Repudiation of Contract – The Search for a Cure

Legal Case Reports

A repudiation of contract is a breach by one party to the contract that is so serious that it entitles the other party to treat the contract as terminated and to sue for damages.

For example, if a contractor makes it clear that it no longer intends to be bound by the contract and walks off site. The test, as expounded in the case of Hong Kong Fir Shipping Co Ltd –v- Kawasaki Kisen Kaisha Ltd [1962] 2 QB 26, is whether the breach deprives the innocent party of substantially the whole benefit of the contract or goes to the root of the contract, such that it makes further performance of the contract impossible.

An innocent party, faced with repudiation, is entitled to choose whether to accept the repudiation (and bring the contract to an end) or to affirm the contract and treat it as continuing.

An issue then arises as to when the innocent party is entitled to make that choice. Does he have to do so at the time of the original repudiation, or can he wait until later to see what happens? If he waits until later, can the repudiation be “cured” in the meantime, such that his right to terminate is lost?

That was the issue faced by the Court of Appeal in the recent case of Ampurius Nu Homes Holdings Ltd –v- Telford Homes (Creekside) Ltd [2013] EWCA Civ 577.

The facts

In that case, Telford Homes, a property development company, entered into an agreement for lease with Ampurius, also a property developer. The proposed lease was a 999 year lease of commercial and residential properties to be constructed by Ampurius at a site in London. The development consisted of four blocks (A, B, C and D).

Under the terms of the agreement, Ampurius agreed to build the blocks with “due diligence”, and to use “reasonable endeavours” to procure completion of the works by target dates. The target dates were 21 July 2010 in the case of blocks C and D, and 28 February 2011 in the case of blocks A and B.

However, in June 2009, due to the economic downturn, Ampurius stopped work on blocks A and B to ease cashflow. Telford Homes told Ampurius that it was in repudiatory breach of its obligation to ensure that works on blocks A and B were carried out by the target date and that it reserved its position whether to accept that repudiation.

Subsequent negotiations broke down and, on 22 October 2010, Telford purported to terminate the contract as a result of the alleged repudiation. However, Ampurius had in fact already recommenced work on blocks A and B earlier in the month.

At the date of purported termination, there were still four months to go before the target date for blocks A and B and, accordingly, Ampurius denied that there had been a fundamental breach.

Thereafter, Ampurius continued with the development of all four blocks. Block C was certified as practically complete on 19 January 2011 and block D on 4 April 2011. That part of the development was therefore completed approximately nine months later than the target date. Had Telford Homes not purported to terminate the contract, practical completion would have been achieved on 1 May 2012 for block A and 20 February 2012 for block B; just under one year later than the target dates for those blocks.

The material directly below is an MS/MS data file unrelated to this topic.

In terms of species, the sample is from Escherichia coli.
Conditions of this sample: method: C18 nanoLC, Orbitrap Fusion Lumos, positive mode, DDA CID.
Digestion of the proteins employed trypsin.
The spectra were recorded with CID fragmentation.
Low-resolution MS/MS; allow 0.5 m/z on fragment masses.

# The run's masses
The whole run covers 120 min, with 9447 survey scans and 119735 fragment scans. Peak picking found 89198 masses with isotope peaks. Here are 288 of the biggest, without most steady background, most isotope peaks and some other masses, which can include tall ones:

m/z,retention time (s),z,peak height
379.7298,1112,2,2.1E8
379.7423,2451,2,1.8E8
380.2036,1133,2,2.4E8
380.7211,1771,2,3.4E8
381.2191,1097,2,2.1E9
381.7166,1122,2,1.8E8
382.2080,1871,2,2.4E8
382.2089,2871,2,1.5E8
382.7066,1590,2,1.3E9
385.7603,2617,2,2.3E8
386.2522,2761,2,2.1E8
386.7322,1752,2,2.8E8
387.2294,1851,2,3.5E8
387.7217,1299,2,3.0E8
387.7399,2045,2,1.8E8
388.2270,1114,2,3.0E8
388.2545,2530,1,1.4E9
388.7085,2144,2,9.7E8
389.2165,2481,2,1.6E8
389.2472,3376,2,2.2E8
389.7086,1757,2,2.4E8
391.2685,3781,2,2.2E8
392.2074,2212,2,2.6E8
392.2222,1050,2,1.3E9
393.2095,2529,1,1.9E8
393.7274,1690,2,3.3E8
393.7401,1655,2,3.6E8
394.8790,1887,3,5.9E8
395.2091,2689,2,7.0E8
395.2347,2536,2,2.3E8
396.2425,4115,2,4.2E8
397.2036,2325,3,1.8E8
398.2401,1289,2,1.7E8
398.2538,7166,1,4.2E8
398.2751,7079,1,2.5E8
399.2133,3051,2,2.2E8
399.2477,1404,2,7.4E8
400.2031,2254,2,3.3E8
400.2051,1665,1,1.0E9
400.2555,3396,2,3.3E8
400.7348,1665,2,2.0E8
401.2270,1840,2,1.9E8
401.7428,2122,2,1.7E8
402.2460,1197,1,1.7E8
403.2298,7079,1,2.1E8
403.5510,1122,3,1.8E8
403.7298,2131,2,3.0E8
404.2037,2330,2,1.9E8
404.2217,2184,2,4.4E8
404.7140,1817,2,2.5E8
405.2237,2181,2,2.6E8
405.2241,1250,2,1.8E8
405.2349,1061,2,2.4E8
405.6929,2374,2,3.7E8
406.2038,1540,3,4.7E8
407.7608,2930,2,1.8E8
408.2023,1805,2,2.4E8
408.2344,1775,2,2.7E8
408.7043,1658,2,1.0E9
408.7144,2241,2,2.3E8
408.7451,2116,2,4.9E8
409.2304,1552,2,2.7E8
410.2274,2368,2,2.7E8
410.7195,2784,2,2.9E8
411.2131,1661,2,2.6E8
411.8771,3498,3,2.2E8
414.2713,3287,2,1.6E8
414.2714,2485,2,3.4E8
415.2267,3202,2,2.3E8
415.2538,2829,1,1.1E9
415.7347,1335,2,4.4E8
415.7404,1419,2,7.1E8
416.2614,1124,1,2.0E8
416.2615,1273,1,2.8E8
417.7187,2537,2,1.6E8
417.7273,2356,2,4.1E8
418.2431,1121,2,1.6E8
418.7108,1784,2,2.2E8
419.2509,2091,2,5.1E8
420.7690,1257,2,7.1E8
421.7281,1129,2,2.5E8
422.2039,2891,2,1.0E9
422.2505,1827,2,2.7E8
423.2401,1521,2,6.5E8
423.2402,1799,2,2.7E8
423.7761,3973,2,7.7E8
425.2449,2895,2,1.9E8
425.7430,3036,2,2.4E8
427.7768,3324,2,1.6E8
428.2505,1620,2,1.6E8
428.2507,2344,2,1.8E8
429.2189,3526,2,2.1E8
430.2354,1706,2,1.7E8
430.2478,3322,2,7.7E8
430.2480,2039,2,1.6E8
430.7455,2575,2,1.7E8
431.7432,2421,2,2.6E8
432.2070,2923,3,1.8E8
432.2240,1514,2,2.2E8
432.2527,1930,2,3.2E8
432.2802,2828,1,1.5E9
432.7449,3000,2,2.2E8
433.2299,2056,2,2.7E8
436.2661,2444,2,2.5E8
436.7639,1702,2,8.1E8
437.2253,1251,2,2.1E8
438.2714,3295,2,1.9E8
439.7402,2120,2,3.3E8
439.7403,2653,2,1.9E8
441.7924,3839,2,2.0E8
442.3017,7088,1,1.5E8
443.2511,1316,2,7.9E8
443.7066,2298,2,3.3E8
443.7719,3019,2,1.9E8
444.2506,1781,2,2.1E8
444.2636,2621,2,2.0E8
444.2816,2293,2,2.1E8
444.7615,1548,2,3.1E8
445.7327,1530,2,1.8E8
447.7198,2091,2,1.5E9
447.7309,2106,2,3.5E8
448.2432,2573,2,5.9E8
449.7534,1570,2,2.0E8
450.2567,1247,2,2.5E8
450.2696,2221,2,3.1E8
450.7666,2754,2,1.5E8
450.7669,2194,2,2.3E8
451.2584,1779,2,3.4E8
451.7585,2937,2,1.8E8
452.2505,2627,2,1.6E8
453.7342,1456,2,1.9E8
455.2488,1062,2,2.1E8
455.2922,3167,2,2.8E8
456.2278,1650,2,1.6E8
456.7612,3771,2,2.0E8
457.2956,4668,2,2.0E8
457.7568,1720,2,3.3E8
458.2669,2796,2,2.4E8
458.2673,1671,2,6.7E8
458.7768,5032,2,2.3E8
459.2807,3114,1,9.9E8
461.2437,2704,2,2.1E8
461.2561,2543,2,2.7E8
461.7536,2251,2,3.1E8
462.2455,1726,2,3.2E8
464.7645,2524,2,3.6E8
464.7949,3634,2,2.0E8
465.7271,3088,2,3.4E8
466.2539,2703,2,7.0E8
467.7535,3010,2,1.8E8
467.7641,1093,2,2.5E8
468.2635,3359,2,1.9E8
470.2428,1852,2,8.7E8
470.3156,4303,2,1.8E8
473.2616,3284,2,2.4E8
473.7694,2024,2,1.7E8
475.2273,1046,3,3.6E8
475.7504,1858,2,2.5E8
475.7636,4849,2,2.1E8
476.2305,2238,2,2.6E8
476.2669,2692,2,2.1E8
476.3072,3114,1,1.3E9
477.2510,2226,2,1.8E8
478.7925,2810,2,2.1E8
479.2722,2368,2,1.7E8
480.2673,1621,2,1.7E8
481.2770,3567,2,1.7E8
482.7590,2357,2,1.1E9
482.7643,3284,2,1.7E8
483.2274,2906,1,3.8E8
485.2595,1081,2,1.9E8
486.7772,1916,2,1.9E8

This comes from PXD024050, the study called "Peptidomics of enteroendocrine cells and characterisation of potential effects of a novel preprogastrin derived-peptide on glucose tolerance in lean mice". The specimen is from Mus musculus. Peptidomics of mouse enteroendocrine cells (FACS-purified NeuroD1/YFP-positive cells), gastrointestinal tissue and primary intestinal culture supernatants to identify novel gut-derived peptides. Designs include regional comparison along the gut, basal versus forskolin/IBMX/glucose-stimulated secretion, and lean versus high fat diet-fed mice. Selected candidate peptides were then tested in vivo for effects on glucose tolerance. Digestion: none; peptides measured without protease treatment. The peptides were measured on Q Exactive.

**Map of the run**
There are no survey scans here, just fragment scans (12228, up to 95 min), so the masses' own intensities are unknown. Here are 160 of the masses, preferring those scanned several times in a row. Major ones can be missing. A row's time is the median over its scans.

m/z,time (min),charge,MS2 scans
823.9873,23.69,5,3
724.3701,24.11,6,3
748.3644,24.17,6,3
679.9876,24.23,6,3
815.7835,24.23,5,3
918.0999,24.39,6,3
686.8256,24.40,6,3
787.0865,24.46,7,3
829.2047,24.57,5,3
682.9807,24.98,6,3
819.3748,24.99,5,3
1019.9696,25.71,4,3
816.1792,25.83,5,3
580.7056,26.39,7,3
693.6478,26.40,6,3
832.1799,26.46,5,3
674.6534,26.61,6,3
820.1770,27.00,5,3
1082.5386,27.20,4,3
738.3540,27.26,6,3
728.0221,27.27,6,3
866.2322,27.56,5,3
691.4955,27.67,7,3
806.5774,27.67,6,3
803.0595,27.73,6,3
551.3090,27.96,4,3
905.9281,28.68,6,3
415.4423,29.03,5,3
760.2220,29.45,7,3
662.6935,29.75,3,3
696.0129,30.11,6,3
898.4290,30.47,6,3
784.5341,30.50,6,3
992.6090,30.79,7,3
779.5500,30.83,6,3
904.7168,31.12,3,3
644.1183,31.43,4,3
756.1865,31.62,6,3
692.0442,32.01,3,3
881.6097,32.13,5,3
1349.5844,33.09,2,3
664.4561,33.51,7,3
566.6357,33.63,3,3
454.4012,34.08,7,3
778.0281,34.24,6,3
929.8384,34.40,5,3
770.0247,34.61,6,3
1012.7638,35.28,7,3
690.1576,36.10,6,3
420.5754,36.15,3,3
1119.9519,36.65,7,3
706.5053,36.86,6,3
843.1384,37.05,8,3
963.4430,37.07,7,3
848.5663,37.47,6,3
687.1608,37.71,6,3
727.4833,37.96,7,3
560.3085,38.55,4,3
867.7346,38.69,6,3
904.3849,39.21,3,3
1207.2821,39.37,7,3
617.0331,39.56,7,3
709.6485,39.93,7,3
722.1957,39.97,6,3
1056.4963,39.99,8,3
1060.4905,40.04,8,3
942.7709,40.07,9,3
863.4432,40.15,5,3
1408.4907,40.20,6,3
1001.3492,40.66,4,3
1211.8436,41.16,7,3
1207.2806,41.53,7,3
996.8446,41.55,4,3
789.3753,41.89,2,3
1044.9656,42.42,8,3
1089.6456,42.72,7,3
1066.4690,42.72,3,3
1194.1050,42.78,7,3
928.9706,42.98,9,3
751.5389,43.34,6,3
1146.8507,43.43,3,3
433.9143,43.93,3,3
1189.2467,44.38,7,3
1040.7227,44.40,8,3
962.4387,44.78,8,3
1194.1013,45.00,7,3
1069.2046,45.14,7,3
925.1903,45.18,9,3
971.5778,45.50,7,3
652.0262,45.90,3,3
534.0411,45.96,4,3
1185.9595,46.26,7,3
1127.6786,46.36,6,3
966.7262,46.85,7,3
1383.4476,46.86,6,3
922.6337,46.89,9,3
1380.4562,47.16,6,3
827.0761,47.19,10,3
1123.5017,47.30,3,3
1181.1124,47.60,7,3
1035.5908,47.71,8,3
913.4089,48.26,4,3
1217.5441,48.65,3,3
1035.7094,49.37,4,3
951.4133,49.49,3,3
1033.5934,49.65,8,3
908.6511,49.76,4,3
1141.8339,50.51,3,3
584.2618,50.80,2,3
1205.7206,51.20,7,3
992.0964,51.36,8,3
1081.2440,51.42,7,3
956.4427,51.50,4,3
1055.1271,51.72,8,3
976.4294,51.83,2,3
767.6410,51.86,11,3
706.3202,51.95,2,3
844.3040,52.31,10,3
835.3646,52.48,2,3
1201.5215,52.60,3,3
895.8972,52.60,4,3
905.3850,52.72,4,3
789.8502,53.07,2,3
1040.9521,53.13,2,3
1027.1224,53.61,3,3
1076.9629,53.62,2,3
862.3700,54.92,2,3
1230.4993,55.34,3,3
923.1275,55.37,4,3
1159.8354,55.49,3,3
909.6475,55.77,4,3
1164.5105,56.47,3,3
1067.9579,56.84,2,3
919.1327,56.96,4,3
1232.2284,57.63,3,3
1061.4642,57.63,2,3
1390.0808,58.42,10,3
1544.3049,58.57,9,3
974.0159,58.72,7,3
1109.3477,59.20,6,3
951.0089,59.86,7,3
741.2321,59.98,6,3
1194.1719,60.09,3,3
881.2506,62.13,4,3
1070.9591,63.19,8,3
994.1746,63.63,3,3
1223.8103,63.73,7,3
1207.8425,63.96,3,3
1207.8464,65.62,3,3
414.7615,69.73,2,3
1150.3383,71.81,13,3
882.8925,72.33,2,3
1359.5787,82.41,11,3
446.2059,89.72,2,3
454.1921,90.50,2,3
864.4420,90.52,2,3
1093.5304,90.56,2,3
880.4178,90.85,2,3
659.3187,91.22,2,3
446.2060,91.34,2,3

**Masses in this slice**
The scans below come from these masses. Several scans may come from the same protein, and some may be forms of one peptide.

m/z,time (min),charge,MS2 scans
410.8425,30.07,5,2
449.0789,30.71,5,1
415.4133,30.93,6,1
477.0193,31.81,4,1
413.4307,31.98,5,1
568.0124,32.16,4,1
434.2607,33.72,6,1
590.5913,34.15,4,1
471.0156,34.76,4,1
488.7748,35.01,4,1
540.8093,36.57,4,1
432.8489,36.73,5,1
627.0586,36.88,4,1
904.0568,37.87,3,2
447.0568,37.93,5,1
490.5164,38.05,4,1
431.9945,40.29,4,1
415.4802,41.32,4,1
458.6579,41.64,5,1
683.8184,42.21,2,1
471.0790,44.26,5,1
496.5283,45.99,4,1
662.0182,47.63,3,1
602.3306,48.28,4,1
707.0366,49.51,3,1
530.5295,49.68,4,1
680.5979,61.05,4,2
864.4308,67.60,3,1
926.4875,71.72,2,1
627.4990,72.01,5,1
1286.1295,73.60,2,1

At first instance

Telford Homes issued proceedings claiming that there had been a repudiatory breach of contract and seeking damages. The judge at first instance found that it had been uncertain, at the date of the initial breach in 2009, that the works to blocks A and B would ever have been started. He concluded that, by the end of 2009, Ampurius’s breach had become sufficiently substantial to be repudiatory. He therefore found in favour of Telford Homes. Ampurius appealed.

On appeal

Ampurius argued that the judge at first instance had had been wrong to find that the breach had amounted to a repudiatory breach. In particular, it submitted, the judge had been wrong to determine that the issue of whether or not the breach of contract had amounted to a repudiation had to be judged at the date of the breach.

The Court of Appeal first looked at whether the effect of the breach (in this case a one year delay) had deprived Telford Homes of the substantial benefit of the whole contract. It decided that, in the context of a 999 year lease, it had not.

However, Ampurius argued that the correct date at which to assess whether there had been a repudiation was the date of the repudiation itself. The Court of Appeal disagreed and decided that the assessment should take place when the repudiation was accepted and the contract purportedly terminated.

Thus, the Court of Appeal found that the repudiation had been cured and that Telford had no right to terminate the contract when it did. Its recourse was restricted to the delay caused by the suspension of the work, which was not a breach of sufficient severity to amount to a repudiation of the contract.


The Court of Appeal has confirmed that an innocent party does not have to decide immediately whether to accept a repudiation of contract, but can wait and see what happens. However, this entitlement comes with the risk that the repudiation can subsequently be cured, such that the right to terminate is lost. As long as he holds back from accepting the repudiation, he runs the risk that it will be overtaken by events. Thus, it can be seen from this case that the analysis of whether a breach is serious enough to amount to a repudiation must take place at the time of the innocent party’s acceptance of that repudiation and that even repudiatory breaches have the potential to be cured.

By John Starr, Consultant, Stepien Lake. A version of this article has previously appeared in the Property Law Journal, published by Legalease Ltd